Methods of Control Engineering Controls: • Discard contaminated items like needles, broken glass, scalpels, or other sharp items, in puncture-resistant, leak-proof containers, color-coded red or labeled, according to the standard • Use puncture-resistant, leak-proof containers, color-coded red or labeled to store contaminated reusable sharps until they are properly reprocessed • Store and process reusable contaminated equipment that ensures safe handling • Use puncture-resistant, leak-proof containers to collect, handle, process, store, transport, or ship blood specimens and potentially infectious materials. Label these specimens if shipped outside the facility
Methods of Control(cont.) Workplace Controls: • As soon as gloves are removed, wash hands to prevent any contact with blood or other potentially infectious materials. • If exposure to the eye has occurred, use an eye wash immediately. • Unless required to do so by specific medical procedures or the employer, do not bend, recap, or remove contaminated needles.
Methods of Control(cont.) Workplace Controls: • Do not eat, drink, smoke, apply cosmetics, or handle contact lenses in areas of potential bloodborne pathogen exposure • Do not store food or drink in refrigerators or on shelves where blood or potentially infectious materials are present • Disinfect area as soon as work is complete • Use plastic instead of glass when available
Labels and Marking Systems Every discarded bloodborne pathogen must be placed in a container with either of these labels attached.
Labels and Marking Systems • Universal Biohazard labels should be on all containers that are holding biohazard materials. • Doors or areas where biohazard material is stored should also be labeled. • Red bags may also be used to indicate the storage of biohazard materials.
Clean up of blood spills will be done by custodians only.
Decontamination Anything that comes in contact with blood or other biohazard materials must be disinfected before reuse or discarded appropriately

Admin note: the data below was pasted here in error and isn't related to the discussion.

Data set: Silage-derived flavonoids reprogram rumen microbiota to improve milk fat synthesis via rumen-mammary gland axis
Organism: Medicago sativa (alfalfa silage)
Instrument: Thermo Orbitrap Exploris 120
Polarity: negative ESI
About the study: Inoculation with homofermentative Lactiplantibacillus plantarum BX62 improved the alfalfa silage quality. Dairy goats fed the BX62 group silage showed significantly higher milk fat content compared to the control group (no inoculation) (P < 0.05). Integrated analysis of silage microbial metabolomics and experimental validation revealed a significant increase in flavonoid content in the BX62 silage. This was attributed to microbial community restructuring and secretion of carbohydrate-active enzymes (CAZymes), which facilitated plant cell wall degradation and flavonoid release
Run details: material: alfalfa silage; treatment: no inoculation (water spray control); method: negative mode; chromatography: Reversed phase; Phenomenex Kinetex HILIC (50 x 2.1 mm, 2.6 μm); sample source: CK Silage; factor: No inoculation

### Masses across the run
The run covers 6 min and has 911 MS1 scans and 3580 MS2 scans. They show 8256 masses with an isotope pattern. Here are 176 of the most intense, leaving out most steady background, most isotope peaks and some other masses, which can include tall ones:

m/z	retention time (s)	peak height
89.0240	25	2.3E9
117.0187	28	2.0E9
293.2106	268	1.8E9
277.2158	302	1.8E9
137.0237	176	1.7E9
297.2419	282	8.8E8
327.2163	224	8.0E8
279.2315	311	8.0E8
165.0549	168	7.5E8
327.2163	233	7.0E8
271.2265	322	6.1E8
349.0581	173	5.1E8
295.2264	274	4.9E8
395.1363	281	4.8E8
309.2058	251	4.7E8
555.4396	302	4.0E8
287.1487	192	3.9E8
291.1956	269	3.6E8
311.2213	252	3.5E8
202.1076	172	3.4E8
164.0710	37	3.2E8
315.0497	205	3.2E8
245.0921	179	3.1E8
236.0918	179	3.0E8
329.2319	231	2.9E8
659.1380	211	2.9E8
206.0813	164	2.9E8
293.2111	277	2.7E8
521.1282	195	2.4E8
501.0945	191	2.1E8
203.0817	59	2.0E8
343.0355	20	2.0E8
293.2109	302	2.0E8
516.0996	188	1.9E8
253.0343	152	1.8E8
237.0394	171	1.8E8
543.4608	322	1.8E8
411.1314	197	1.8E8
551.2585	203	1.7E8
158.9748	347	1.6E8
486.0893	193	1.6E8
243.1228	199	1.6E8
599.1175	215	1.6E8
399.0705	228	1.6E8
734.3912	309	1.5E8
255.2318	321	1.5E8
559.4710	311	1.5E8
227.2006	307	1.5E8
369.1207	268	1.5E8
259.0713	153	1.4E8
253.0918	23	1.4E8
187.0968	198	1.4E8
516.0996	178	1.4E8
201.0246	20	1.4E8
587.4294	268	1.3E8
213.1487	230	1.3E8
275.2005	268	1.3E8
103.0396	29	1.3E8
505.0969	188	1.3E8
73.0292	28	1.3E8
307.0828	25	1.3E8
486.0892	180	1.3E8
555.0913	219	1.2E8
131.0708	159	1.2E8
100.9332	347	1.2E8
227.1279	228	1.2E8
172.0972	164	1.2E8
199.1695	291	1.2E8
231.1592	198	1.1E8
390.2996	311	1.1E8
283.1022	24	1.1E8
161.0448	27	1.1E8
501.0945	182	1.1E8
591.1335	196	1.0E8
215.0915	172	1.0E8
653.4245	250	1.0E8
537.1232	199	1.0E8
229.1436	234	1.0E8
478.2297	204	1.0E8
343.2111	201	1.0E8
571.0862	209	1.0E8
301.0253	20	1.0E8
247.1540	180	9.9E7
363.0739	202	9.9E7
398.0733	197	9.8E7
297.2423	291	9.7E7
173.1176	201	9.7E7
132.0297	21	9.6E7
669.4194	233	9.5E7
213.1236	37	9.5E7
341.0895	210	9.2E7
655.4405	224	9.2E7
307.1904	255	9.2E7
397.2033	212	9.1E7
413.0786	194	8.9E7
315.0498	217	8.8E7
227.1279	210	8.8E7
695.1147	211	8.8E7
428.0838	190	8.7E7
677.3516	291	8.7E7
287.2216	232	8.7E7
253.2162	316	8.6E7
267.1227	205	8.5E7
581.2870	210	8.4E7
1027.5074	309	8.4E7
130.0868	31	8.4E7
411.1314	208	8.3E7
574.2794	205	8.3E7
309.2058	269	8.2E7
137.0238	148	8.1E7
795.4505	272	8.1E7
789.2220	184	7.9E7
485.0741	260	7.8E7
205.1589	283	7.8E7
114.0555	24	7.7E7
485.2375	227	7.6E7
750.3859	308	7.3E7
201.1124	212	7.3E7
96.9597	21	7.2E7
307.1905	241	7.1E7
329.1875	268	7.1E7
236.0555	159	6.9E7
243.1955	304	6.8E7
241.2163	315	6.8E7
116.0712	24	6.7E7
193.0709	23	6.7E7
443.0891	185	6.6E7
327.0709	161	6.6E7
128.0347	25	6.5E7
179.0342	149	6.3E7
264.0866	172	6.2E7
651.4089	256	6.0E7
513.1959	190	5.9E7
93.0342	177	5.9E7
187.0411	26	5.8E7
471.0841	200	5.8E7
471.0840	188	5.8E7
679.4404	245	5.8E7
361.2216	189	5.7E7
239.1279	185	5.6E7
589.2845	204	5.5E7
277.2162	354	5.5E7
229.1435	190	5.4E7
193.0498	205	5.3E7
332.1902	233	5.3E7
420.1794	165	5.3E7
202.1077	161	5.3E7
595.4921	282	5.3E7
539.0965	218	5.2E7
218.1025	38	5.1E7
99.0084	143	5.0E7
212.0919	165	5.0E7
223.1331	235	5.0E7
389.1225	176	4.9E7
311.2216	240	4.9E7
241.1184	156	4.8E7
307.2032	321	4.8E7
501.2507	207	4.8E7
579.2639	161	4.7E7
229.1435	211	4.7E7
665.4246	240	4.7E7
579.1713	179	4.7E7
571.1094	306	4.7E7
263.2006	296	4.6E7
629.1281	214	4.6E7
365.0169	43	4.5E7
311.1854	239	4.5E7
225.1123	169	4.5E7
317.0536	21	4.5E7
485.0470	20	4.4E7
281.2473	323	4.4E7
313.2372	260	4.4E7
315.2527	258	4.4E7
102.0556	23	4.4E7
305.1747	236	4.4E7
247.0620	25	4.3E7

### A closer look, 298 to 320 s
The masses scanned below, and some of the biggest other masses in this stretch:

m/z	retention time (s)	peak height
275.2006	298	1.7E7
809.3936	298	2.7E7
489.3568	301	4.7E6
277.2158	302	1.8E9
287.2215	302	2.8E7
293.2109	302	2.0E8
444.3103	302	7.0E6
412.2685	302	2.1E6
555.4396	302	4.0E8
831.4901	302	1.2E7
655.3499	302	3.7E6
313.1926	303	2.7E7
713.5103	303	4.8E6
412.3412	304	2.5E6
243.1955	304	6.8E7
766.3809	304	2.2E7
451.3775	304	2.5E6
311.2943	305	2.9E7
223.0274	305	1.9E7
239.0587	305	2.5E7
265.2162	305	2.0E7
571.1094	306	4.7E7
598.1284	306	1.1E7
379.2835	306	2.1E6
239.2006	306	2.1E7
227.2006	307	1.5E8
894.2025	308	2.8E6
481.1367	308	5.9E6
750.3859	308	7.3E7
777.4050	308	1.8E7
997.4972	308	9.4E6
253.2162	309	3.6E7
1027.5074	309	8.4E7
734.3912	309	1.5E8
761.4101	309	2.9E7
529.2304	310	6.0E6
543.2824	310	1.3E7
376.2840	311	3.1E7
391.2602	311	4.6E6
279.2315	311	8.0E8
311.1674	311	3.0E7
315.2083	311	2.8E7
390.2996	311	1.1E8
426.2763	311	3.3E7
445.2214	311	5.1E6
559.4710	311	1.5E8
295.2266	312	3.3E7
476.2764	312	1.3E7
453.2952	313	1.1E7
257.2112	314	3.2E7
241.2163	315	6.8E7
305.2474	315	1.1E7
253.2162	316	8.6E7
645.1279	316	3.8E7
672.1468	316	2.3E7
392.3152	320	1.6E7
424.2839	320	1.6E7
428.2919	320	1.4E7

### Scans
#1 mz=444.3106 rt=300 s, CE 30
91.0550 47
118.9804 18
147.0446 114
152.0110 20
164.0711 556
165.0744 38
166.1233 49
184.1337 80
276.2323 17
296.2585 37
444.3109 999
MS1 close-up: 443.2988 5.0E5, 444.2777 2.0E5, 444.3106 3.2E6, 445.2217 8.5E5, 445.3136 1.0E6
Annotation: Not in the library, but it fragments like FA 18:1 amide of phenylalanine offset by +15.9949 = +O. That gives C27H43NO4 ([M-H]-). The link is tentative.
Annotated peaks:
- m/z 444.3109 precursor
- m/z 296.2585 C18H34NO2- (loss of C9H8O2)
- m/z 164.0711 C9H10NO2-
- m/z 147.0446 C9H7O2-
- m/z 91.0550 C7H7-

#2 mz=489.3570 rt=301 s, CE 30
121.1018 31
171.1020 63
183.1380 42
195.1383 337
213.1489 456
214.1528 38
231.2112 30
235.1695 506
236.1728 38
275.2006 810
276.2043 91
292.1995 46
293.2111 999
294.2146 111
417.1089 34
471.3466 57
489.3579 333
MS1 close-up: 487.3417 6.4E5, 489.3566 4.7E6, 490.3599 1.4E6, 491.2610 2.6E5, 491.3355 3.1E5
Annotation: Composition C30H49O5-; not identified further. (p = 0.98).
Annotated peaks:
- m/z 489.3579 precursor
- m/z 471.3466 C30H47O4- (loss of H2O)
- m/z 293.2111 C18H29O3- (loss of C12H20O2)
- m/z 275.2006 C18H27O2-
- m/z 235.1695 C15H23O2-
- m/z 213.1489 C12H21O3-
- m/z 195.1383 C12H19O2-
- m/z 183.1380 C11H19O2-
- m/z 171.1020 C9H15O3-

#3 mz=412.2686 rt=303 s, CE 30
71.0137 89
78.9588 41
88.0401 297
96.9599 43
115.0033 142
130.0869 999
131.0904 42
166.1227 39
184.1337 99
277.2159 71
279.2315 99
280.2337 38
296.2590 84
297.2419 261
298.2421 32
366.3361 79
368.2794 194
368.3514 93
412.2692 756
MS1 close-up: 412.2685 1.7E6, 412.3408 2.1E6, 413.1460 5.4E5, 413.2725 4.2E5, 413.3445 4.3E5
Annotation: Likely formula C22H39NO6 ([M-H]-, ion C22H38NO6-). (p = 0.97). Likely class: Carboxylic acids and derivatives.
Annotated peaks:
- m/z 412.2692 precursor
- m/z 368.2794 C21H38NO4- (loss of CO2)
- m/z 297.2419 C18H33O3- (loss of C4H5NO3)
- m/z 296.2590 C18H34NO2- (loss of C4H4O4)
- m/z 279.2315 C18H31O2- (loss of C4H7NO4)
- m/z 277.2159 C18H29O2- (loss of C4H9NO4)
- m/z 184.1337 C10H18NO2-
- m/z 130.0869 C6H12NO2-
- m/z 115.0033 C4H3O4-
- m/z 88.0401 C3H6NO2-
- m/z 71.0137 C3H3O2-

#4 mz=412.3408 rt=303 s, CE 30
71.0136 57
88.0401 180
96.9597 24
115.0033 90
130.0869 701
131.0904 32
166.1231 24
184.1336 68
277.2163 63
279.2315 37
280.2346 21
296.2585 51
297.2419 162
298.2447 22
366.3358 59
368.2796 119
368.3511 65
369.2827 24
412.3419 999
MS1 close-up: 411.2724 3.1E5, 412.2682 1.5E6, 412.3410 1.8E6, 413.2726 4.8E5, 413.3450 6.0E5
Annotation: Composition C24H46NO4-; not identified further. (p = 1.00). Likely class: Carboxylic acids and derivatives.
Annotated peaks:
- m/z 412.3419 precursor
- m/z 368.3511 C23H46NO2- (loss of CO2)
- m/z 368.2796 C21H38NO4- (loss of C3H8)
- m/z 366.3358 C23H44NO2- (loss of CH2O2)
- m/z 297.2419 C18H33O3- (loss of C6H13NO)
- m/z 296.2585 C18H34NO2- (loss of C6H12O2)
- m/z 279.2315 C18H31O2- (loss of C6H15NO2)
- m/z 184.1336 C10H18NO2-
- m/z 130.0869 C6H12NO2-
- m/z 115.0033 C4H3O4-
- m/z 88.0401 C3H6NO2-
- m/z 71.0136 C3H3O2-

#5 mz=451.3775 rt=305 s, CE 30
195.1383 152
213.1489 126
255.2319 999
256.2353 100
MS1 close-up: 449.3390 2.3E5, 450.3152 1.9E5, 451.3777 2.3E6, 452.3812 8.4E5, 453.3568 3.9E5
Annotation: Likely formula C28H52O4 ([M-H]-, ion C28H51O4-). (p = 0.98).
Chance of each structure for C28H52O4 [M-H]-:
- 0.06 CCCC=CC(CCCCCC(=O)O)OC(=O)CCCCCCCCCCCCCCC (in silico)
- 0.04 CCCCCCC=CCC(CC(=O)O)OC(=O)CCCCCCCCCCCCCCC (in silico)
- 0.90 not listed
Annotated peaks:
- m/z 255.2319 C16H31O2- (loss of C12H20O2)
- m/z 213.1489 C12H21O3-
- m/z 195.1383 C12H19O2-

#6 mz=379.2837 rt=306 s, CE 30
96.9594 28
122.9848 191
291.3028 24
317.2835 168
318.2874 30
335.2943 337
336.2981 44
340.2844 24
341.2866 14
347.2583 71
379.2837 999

UNI Exposure Control Plan • Documentation • Accurate records must be kept of each department’s written exposure control plan at UNI • Employee training must also be recorded • Review • Each plan must be reviewed and updated annually to address university changes • Information • Go tohttp://www.vpaf.uni.edu/ehso/programs/bloodborne2009.pdf to view the UNI Physical Plant’s Exposure Control Plan
Reporting of Exposure Incidents Employee informs supervisor Departmental exposure control plan in effect Incident occurs Supervisor collects all necessary information for reports Supervisor provides copy of the Bloodborne Pathogen Standard to employee before he/she goes to the hospital Documentation of the incident using a “post exposure incident confidential record” is recorded For example, a Physical Plant employee will contact his/her direct supervisor who will then contact the Safety Manager who will make arrangements to get the employee to Sartori Hospital.
Post-Exposure Evaluation and Follow-up • Documentation of the route of exposure and circumstances related to the incident • Identification of the potential source individual and status • Results of testing the source individual will be made available to the exposed employee • Employee will be offered the option of having their blood collected for testing. Blood will be kept on hand for 90 days then disposed of properly • Employee will be offered post exposure prophylaxis in accordance with current U.S. Public Health Services recommendations • Employee will be provided appropriate counseling
Training Requirements • Initial Training • Anyone who may be introduced to an area where occupational exposure to bloodborne pathogens may occur at UNI • Annual Refresher Training • Required every 12 months to refresh the details of bloodborne pathogen exposure procedures at UNI
Additional Training or Information Contact: The Environmental Health and Safety Office at 273-7269 The Wellness Resource Lab at 273-6119 Or Email: Joan Thompson email@example.com Wendel Reece firstname.lastname@example.org